Roger K. Lewis. Cambridge MA: The MIT Press, 2013
As insurance providers, we are often seen as the safe middle-ground between the perfectly normal optimism of the architect and the entirely necessary pessimism of the lawyer. Our persistent advice is: follow your design dreams, but unless you want it all to come crashing down on your head, take certain precautions.
Here is a book that lawyers, architects and insurers can all love. Lewis’s book is coolly pragmatic. In all things, if there is an upside, there is also a downside. This is best represented by the titles of his first two chapters: 1, “Why Be an Architect?” (19 pp.) and 2, “Why Not to Be an Architect” (20 pp.). The book is not intended to drum up enrolment for architecture schools, but to explain to anyone considering an architectural career what they are getting themselves into. It is also a great read for practising architects who want to refresh their grip on reality.
As an example of harsh professional reality, Chapter 2 includes a section on “Legal and Financial Risks.” Lewis explains the utter necessity of having professional liability insurance, due to the ever-increasing expectations of clients. Whether the claims are legitimate, frivolous, or somewhere in between, the financial and emotional toll of fighting a claim can be considerable. He further points out the paradox that simply by having liability insurance, architects become attractive targets for lawsuits. This section is fittingly followed by a the chapter’s final section, entitled “Disillusionment.”
One refreshing aspect of the book is that nothing is off the table. Lewis discusses ethics, legalities, and technologies, alongside personality characteristics (architects, clients, consultants and others), human foibles and professional failings.
Lewis’s overall message is summed up in the book’s final encouraging words: All things considered, “no matter who you are, where you come from, or what you look like, if you want to be an architect and have the talent, nothing today stands in your way.”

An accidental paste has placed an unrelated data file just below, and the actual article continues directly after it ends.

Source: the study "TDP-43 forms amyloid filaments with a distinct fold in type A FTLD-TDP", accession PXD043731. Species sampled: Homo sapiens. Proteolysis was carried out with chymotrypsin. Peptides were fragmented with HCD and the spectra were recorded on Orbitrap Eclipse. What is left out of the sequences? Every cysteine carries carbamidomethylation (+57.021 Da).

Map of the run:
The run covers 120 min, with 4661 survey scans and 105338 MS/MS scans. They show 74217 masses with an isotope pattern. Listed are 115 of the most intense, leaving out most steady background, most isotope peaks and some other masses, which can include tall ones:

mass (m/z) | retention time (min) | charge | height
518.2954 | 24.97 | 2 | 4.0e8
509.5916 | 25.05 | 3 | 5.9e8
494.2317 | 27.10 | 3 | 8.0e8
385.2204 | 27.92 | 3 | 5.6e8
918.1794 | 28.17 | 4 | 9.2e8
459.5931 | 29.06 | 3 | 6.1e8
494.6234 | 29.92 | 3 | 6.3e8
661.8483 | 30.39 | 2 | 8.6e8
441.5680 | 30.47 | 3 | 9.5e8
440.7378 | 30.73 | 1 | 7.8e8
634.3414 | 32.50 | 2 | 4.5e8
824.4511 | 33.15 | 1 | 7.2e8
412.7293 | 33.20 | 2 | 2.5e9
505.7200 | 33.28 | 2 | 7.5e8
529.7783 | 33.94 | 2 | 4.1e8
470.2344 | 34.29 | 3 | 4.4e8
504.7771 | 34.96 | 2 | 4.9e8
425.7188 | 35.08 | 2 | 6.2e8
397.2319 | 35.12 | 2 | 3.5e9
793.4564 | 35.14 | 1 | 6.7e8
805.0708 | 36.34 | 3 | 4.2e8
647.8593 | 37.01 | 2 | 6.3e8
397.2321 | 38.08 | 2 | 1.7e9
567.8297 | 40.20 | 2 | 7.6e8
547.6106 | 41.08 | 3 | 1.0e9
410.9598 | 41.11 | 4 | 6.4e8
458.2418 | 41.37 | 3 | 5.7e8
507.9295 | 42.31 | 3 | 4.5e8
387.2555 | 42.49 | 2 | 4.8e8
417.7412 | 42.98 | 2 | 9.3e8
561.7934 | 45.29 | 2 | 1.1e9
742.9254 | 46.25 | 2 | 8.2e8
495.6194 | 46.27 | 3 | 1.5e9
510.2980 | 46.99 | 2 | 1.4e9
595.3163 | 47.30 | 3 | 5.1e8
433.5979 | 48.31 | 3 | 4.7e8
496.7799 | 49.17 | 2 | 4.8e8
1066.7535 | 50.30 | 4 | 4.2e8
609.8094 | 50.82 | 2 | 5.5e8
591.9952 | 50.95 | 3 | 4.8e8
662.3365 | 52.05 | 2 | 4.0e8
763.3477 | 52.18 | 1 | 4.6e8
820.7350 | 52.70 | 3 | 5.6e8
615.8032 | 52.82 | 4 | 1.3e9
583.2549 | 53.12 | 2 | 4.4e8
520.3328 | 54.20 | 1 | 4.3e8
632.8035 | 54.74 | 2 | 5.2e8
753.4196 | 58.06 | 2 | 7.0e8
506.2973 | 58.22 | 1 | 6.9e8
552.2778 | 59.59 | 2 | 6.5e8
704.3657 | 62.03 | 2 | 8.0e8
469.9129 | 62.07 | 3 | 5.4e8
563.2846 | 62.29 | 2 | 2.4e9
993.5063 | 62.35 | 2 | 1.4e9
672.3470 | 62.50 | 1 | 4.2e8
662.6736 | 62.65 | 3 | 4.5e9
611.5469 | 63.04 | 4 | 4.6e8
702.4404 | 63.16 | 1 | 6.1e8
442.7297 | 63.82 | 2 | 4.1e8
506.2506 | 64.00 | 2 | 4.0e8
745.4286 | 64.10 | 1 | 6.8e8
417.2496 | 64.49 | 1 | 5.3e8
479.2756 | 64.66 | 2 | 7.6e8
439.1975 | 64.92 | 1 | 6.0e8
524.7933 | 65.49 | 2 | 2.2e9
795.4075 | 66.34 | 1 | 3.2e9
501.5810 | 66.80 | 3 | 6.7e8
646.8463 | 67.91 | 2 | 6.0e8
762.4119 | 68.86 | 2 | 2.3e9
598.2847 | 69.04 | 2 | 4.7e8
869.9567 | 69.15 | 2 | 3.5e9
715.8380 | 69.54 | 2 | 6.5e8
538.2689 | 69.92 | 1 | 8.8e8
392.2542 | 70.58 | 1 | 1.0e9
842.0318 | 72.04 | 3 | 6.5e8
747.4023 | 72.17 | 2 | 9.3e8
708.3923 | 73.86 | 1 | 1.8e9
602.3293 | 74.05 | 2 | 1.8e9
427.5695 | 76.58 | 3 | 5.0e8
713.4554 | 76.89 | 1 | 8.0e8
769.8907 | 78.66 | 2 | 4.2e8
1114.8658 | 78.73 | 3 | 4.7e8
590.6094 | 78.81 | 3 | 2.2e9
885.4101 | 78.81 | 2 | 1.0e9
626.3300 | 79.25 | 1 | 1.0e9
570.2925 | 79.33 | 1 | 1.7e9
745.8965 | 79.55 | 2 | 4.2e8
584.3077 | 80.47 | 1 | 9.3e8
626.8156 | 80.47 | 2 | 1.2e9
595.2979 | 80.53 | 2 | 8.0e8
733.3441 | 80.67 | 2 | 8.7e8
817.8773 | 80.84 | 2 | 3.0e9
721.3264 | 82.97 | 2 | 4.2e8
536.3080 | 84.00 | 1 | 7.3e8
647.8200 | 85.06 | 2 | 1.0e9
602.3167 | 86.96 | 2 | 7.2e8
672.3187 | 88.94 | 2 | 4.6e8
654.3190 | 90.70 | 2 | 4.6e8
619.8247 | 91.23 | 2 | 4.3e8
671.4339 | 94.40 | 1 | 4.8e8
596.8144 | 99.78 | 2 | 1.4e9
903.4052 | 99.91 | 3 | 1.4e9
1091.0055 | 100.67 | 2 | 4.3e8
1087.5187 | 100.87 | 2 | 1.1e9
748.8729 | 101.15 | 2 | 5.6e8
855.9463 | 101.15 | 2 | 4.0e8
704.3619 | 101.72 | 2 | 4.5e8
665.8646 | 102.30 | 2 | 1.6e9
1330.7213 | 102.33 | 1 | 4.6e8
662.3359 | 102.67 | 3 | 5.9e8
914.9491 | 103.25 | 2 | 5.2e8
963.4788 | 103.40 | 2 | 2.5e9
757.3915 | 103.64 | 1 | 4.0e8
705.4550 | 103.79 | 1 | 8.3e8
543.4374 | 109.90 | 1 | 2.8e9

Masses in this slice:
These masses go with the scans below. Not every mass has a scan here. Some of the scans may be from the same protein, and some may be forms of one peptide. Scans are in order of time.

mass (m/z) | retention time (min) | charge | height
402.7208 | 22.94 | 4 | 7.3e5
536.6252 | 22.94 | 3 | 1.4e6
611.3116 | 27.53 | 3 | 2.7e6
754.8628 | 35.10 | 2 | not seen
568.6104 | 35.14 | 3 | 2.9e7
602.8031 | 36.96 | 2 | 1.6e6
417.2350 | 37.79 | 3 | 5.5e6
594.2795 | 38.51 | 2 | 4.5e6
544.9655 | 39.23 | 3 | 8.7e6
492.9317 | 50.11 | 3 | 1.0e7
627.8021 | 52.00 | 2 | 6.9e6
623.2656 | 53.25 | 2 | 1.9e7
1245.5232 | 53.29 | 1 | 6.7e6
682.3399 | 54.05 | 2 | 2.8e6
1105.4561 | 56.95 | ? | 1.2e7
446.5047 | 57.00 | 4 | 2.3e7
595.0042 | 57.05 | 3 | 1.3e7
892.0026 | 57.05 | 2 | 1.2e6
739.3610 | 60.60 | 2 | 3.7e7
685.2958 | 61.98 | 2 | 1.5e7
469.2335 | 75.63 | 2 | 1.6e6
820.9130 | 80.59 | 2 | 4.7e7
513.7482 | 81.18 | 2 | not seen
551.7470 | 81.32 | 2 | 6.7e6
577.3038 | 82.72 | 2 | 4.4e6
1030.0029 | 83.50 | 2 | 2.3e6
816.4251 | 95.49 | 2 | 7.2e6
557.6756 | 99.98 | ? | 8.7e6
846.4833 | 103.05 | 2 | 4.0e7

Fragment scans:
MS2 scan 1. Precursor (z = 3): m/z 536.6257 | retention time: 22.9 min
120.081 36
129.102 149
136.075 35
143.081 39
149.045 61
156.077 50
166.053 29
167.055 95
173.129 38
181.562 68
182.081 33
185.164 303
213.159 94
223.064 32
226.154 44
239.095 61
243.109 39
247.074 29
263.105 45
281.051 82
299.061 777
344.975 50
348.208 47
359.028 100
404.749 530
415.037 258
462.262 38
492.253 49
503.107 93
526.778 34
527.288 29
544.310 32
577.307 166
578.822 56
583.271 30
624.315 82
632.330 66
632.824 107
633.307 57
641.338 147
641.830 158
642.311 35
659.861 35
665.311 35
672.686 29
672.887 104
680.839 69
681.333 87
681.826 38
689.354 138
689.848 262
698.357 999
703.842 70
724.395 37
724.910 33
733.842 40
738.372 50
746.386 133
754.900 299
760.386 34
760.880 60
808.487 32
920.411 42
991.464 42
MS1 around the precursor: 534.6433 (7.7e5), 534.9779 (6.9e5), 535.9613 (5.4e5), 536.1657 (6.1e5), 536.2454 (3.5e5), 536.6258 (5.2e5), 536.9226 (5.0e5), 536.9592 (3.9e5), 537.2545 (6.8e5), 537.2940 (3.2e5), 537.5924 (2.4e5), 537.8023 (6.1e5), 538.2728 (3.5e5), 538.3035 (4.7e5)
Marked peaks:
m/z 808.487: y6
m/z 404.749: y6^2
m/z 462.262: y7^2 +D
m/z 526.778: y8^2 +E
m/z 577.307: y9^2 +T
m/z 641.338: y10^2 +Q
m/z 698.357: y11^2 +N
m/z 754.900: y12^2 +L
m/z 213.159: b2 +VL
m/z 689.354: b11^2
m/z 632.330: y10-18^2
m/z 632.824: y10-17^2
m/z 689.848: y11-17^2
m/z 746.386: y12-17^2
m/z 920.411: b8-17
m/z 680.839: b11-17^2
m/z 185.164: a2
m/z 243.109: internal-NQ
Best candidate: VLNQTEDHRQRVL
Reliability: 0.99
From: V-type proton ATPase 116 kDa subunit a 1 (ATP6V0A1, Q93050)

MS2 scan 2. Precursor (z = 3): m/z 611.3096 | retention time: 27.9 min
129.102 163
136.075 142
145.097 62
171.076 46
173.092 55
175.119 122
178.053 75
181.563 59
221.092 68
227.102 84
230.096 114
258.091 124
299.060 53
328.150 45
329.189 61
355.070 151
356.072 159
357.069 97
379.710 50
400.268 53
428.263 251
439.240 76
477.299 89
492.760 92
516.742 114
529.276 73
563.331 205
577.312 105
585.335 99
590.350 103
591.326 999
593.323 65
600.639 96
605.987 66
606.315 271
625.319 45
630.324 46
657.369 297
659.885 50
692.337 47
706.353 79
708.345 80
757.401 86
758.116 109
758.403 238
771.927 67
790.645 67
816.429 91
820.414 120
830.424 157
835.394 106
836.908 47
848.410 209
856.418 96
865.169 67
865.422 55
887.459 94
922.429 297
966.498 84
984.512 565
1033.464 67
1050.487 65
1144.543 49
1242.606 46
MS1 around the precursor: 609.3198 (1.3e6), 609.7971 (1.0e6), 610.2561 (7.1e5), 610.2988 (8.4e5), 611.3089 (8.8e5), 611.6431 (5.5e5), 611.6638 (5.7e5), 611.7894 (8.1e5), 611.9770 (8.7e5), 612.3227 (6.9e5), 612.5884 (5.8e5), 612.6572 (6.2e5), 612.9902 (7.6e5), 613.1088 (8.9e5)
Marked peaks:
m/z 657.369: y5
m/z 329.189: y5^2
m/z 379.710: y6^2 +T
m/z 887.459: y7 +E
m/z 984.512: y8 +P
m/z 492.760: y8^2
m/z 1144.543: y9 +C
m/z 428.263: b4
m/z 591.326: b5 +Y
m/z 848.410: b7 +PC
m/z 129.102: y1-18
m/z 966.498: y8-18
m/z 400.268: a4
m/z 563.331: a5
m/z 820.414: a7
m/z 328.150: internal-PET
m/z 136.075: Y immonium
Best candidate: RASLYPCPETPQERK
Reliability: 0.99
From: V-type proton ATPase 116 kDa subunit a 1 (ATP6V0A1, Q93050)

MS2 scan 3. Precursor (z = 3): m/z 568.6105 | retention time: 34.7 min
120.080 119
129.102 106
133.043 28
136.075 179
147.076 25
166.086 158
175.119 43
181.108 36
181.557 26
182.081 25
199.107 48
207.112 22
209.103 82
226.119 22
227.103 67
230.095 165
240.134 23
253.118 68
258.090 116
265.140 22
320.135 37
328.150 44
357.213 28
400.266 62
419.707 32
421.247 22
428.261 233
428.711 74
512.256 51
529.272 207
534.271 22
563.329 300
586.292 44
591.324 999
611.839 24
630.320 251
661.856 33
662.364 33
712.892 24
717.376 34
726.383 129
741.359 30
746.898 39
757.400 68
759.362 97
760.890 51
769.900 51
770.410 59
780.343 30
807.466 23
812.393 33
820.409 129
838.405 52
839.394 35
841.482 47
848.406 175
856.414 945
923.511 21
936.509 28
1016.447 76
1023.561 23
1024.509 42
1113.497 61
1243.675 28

Changes to Allowable Construction Activities
The following has been adapted and greatly abbreviated from a blog created by Rob Kennaley of Kennaley Construction Law, and appears here with their generous permission. You are encouraged to access the full text online here.
Prior to April 17, 2021, s.43 of the O. Reg 82/20 provided that all construction activities or projects and related services were allowed to proceed in Stage 1 areas of Shutdown due to COVID-19. As of April 17, all of Ontario is in Shutdown and s.43 has been significantly amended, with the result that construction activities in the Province will be limited once again.
Generally, and very briefly, the following construction activities are still permitted:
- “residential construction activities or projects and related services,” however construction on hotels would appear not to be included within the scope of “residential”;
- “landscaping services,” by virtue of s.15 of the Schedule, however this is probably restricted to landscape maintenance, and not “hard” landscape construction;
- “maintenance, repair and property management services related to the safety, security, sanitation and operation of institutional, commercial, industrial and residential properties and buildings”;
- virtually all site services work necessary to prepare a site for development, by virtue of s.43;
- construction funded (or partially funded) by the Federal or Ontario Government, by an agency of those governments or by a municipality;